Musings of a Christian job seeker

(Photo: Caetano Lacerda)

"The LORD will keep you from all harm — he will watch over your life; the LORD will watch over your coming and going both now and forevermore."

I have been growing in faith ever since I was 11-years-old, before I even began to know the real cost of being faithful.

I have received countless blessings, including my prayerful friends from the leafy Surrey suburbs, who have had more cause than normal to pray for me recently.

I have been working for, and am currently still a part of, an international Christian organisation in central London, where I am daily liaising with people from all over the world and surrounded by a prayerful network of colleagues.

Now, more than ever, I need to lean on that faith. For during the last two of those four years of gainful employment, I've also had many interviews in search of work that will stretch me in new ways.

I've been looking for administrative type work in another Christian organisation, with a leaning towards the editorial front. But although I've applied to a lot of charities and churches, so far I have had countless rejections, and it looks like I am now probably going to have to go down the job agency route.

I am just another troubled job seeker, finally about to be made redundant (if I'm lucky.)

It's easy to press the self-pity button but I am at least grateful for the comfort that God has sent me in the way of having at least five or six friends to pray for who are in my situation, or worse, without a job at all.

I don't find interviews very easy, certainly, and it doesn't help that I have a diagnosis of high-functioning Asperger Syndrome, meaning that I'm often not at my best when confronted with a lot of new situations. A grilling from a whole panel of suited and booted professionals is particularly stressful.

But my track record has proven that I'm definitely not unemployable - God hasn't created me for nothing!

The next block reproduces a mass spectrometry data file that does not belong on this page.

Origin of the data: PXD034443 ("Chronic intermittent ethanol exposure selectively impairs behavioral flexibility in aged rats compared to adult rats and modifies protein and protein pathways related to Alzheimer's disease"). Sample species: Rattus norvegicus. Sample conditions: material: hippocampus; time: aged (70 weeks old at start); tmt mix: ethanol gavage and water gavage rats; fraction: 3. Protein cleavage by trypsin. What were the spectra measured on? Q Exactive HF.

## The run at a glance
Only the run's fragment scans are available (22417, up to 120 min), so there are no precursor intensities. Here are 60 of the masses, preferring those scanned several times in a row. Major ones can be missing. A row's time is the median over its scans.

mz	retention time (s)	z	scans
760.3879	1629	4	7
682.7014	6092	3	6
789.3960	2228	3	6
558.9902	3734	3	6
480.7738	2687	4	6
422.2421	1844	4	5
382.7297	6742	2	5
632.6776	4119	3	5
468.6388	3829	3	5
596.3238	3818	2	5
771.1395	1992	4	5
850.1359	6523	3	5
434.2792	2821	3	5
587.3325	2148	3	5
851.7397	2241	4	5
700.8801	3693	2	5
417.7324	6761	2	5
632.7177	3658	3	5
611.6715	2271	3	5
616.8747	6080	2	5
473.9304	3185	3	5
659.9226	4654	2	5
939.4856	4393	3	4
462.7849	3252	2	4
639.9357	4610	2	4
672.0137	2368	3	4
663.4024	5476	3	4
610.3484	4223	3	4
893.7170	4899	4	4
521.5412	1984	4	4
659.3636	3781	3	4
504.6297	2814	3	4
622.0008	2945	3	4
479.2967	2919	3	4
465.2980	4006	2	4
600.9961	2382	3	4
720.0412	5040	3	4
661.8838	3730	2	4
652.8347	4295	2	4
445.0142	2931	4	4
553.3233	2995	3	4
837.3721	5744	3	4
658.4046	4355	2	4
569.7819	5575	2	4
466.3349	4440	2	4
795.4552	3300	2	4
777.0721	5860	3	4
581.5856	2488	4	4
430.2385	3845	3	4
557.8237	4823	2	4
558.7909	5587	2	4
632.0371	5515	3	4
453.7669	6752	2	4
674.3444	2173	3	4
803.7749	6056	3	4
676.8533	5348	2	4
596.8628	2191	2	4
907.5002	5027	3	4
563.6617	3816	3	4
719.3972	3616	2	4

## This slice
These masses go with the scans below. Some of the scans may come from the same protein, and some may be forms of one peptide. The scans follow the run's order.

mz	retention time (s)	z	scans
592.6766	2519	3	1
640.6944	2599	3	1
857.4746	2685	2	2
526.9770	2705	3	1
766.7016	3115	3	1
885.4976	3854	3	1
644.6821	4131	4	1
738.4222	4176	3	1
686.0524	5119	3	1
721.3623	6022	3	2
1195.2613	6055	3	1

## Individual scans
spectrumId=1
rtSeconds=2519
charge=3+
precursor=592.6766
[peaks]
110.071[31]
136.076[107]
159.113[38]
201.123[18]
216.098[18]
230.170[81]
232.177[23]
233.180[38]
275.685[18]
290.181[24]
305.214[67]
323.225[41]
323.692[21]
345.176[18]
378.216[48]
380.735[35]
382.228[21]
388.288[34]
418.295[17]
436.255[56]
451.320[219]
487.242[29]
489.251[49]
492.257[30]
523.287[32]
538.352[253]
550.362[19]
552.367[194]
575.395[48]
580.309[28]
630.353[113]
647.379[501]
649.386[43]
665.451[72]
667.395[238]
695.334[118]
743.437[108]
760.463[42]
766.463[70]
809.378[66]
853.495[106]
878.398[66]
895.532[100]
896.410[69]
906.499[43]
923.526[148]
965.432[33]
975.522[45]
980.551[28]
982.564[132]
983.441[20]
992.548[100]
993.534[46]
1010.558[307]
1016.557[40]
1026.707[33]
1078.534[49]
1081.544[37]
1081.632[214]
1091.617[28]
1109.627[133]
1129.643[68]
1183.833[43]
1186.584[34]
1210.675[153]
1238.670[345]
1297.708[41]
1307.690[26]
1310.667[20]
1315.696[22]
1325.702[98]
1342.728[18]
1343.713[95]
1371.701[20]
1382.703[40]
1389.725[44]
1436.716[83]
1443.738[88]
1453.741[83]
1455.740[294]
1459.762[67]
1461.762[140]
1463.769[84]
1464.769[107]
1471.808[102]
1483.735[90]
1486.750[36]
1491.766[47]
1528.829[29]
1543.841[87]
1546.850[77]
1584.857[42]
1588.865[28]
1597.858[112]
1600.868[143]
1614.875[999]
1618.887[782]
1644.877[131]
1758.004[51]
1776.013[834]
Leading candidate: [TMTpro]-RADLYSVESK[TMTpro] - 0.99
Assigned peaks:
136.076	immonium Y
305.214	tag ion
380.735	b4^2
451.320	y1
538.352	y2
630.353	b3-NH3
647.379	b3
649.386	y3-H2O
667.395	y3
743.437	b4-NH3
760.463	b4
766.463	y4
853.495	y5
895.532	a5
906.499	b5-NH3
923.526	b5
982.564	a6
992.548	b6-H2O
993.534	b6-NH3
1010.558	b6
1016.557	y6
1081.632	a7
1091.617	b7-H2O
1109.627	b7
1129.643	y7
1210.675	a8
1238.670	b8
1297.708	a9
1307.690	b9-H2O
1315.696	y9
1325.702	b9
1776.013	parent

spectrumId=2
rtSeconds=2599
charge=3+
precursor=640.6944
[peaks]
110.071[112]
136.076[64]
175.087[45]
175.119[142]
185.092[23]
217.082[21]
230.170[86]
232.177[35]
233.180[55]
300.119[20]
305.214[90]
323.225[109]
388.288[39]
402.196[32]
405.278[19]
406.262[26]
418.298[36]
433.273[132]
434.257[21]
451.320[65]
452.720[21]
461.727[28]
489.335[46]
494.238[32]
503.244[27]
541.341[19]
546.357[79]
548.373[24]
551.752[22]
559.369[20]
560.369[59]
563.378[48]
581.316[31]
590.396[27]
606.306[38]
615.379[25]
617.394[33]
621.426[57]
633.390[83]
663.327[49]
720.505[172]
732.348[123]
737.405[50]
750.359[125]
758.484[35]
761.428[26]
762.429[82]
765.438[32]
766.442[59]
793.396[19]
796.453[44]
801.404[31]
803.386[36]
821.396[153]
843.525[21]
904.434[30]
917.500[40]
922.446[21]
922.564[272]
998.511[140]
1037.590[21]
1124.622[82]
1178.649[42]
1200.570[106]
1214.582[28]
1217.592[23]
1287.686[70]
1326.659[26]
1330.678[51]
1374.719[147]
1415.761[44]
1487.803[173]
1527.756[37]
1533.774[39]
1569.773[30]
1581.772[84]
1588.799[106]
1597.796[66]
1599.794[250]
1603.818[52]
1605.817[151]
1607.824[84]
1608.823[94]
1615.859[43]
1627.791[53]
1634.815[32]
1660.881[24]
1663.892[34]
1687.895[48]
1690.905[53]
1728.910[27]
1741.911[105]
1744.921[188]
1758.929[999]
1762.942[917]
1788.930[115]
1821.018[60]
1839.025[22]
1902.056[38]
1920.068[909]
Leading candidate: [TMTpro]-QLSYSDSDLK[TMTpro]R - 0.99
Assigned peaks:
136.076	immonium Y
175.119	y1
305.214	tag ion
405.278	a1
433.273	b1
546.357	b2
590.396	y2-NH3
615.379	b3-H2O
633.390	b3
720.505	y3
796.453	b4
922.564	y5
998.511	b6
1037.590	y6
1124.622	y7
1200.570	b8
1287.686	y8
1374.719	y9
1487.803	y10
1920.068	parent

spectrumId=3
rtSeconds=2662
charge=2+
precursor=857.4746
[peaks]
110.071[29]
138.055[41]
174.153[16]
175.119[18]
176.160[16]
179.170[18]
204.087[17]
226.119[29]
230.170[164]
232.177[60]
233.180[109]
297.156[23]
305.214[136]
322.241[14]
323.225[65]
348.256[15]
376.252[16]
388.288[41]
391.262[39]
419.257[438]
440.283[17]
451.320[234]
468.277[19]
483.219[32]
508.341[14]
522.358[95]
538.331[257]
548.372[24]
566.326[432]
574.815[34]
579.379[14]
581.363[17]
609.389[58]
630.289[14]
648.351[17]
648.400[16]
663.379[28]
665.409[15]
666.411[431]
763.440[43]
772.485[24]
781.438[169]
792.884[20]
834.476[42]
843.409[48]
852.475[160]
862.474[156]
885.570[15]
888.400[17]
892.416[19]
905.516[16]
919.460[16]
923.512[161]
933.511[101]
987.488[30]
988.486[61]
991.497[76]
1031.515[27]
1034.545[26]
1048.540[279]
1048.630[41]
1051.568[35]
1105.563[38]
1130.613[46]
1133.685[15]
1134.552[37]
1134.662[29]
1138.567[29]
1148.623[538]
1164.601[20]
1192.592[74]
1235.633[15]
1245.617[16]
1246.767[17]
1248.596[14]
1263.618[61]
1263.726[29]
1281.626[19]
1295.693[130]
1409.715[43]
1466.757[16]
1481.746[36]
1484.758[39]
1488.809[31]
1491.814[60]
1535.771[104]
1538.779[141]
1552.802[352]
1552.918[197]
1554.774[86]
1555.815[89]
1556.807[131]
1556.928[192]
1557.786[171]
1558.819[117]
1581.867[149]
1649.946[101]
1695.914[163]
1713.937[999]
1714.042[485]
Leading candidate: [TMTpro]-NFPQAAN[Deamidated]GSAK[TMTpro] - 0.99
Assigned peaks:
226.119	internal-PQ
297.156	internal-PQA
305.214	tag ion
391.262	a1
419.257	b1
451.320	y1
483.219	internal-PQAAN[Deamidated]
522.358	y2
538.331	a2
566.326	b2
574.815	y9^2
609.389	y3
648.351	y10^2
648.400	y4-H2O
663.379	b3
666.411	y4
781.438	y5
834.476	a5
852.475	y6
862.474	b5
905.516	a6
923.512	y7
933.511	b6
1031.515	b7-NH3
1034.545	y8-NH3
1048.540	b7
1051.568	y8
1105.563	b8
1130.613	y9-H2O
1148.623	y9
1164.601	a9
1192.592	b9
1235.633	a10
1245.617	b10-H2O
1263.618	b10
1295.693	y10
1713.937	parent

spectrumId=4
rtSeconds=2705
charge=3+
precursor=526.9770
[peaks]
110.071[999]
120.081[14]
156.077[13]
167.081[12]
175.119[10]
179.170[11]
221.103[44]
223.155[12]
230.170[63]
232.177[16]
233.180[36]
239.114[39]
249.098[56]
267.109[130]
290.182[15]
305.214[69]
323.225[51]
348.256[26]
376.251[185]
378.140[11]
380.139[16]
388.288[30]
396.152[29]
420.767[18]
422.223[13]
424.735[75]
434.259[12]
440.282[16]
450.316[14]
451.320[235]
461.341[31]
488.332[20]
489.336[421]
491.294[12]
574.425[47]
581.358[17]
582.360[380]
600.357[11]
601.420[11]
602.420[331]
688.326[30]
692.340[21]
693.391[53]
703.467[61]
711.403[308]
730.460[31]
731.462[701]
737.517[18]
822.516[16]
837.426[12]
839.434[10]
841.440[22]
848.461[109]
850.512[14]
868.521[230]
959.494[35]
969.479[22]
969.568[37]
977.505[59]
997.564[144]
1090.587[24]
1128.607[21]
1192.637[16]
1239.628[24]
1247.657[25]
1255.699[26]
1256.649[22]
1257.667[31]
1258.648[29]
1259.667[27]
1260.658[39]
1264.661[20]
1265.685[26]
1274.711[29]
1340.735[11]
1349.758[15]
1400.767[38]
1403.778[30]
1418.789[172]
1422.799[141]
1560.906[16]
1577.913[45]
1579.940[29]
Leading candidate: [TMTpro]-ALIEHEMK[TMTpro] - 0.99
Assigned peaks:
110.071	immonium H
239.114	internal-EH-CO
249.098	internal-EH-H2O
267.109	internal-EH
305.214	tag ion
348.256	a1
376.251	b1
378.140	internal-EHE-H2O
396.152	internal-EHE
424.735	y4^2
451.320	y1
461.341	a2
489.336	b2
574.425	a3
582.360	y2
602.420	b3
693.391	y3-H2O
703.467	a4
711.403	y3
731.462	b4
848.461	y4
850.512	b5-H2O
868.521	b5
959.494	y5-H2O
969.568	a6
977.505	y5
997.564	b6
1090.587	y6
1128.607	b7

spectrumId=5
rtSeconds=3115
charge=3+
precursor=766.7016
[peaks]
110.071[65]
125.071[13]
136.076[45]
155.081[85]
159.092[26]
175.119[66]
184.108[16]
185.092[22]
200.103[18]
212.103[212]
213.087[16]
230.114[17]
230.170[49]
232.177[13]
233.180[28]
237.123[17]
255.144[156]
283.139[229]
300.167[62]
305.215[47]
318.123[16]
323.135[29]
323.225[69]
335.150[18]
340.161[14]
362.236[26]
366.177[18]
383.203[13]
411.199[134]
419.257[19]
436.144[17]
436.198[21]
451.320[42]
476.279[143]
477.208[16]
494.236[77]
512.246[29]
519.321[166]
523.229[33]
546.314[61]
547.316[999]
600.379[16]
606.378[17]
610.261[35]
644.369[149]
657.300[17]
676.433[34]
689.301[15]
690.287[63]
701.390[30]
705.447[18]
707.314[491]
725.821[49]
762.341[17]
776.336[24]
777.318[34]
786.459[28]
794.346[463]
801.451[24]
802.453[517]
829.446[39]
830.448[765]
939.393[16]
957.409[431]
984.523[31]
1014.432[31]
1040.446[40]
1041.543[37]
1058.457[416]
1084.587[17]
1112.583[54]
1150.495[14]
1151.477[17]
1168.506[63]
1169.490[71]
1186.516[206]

Indeed, my diagnosis has given me certain strengths, such as attention to detail, accuracy, a relish of routine activities, a predilection for organisation, a love of literature – I loved doing my Classics & English degree at Exeter University – and I really enjoyed the work I did at a publishing firm.
With the lack of fruit in my search for other work, I'm just learning that God is still there, even though the storm clouds over my head seem ever-present.

But what next?! Well, God wants me to trust Him with the 'what next' - that's the whole point! Worrying is the opposite of trusting God. Worrying accomplishes nothing, worrying is not good for us, and wallowing in self-pity is definitely not what God created us for.

Faith is mentioned over three hundred times in the Bible because that is the number of times that God wants to reassure us of His plan for our lives.

If there's one thing I've learned, it's that faith is all about God carrying you through those storm clouds - he created them after all.

Jesus didn't only ride his storm; he actually slept through it, and I feel ashamed when I think of all the sleepless nights I've had, when Jesus could be at the foot of my bed, if I'd only let him in.

"Why are you downcast, O my soul? Why so disturbed within me? Put your hope in God, for I will yet praise him, my Savior and my God" (Psalm 42:5).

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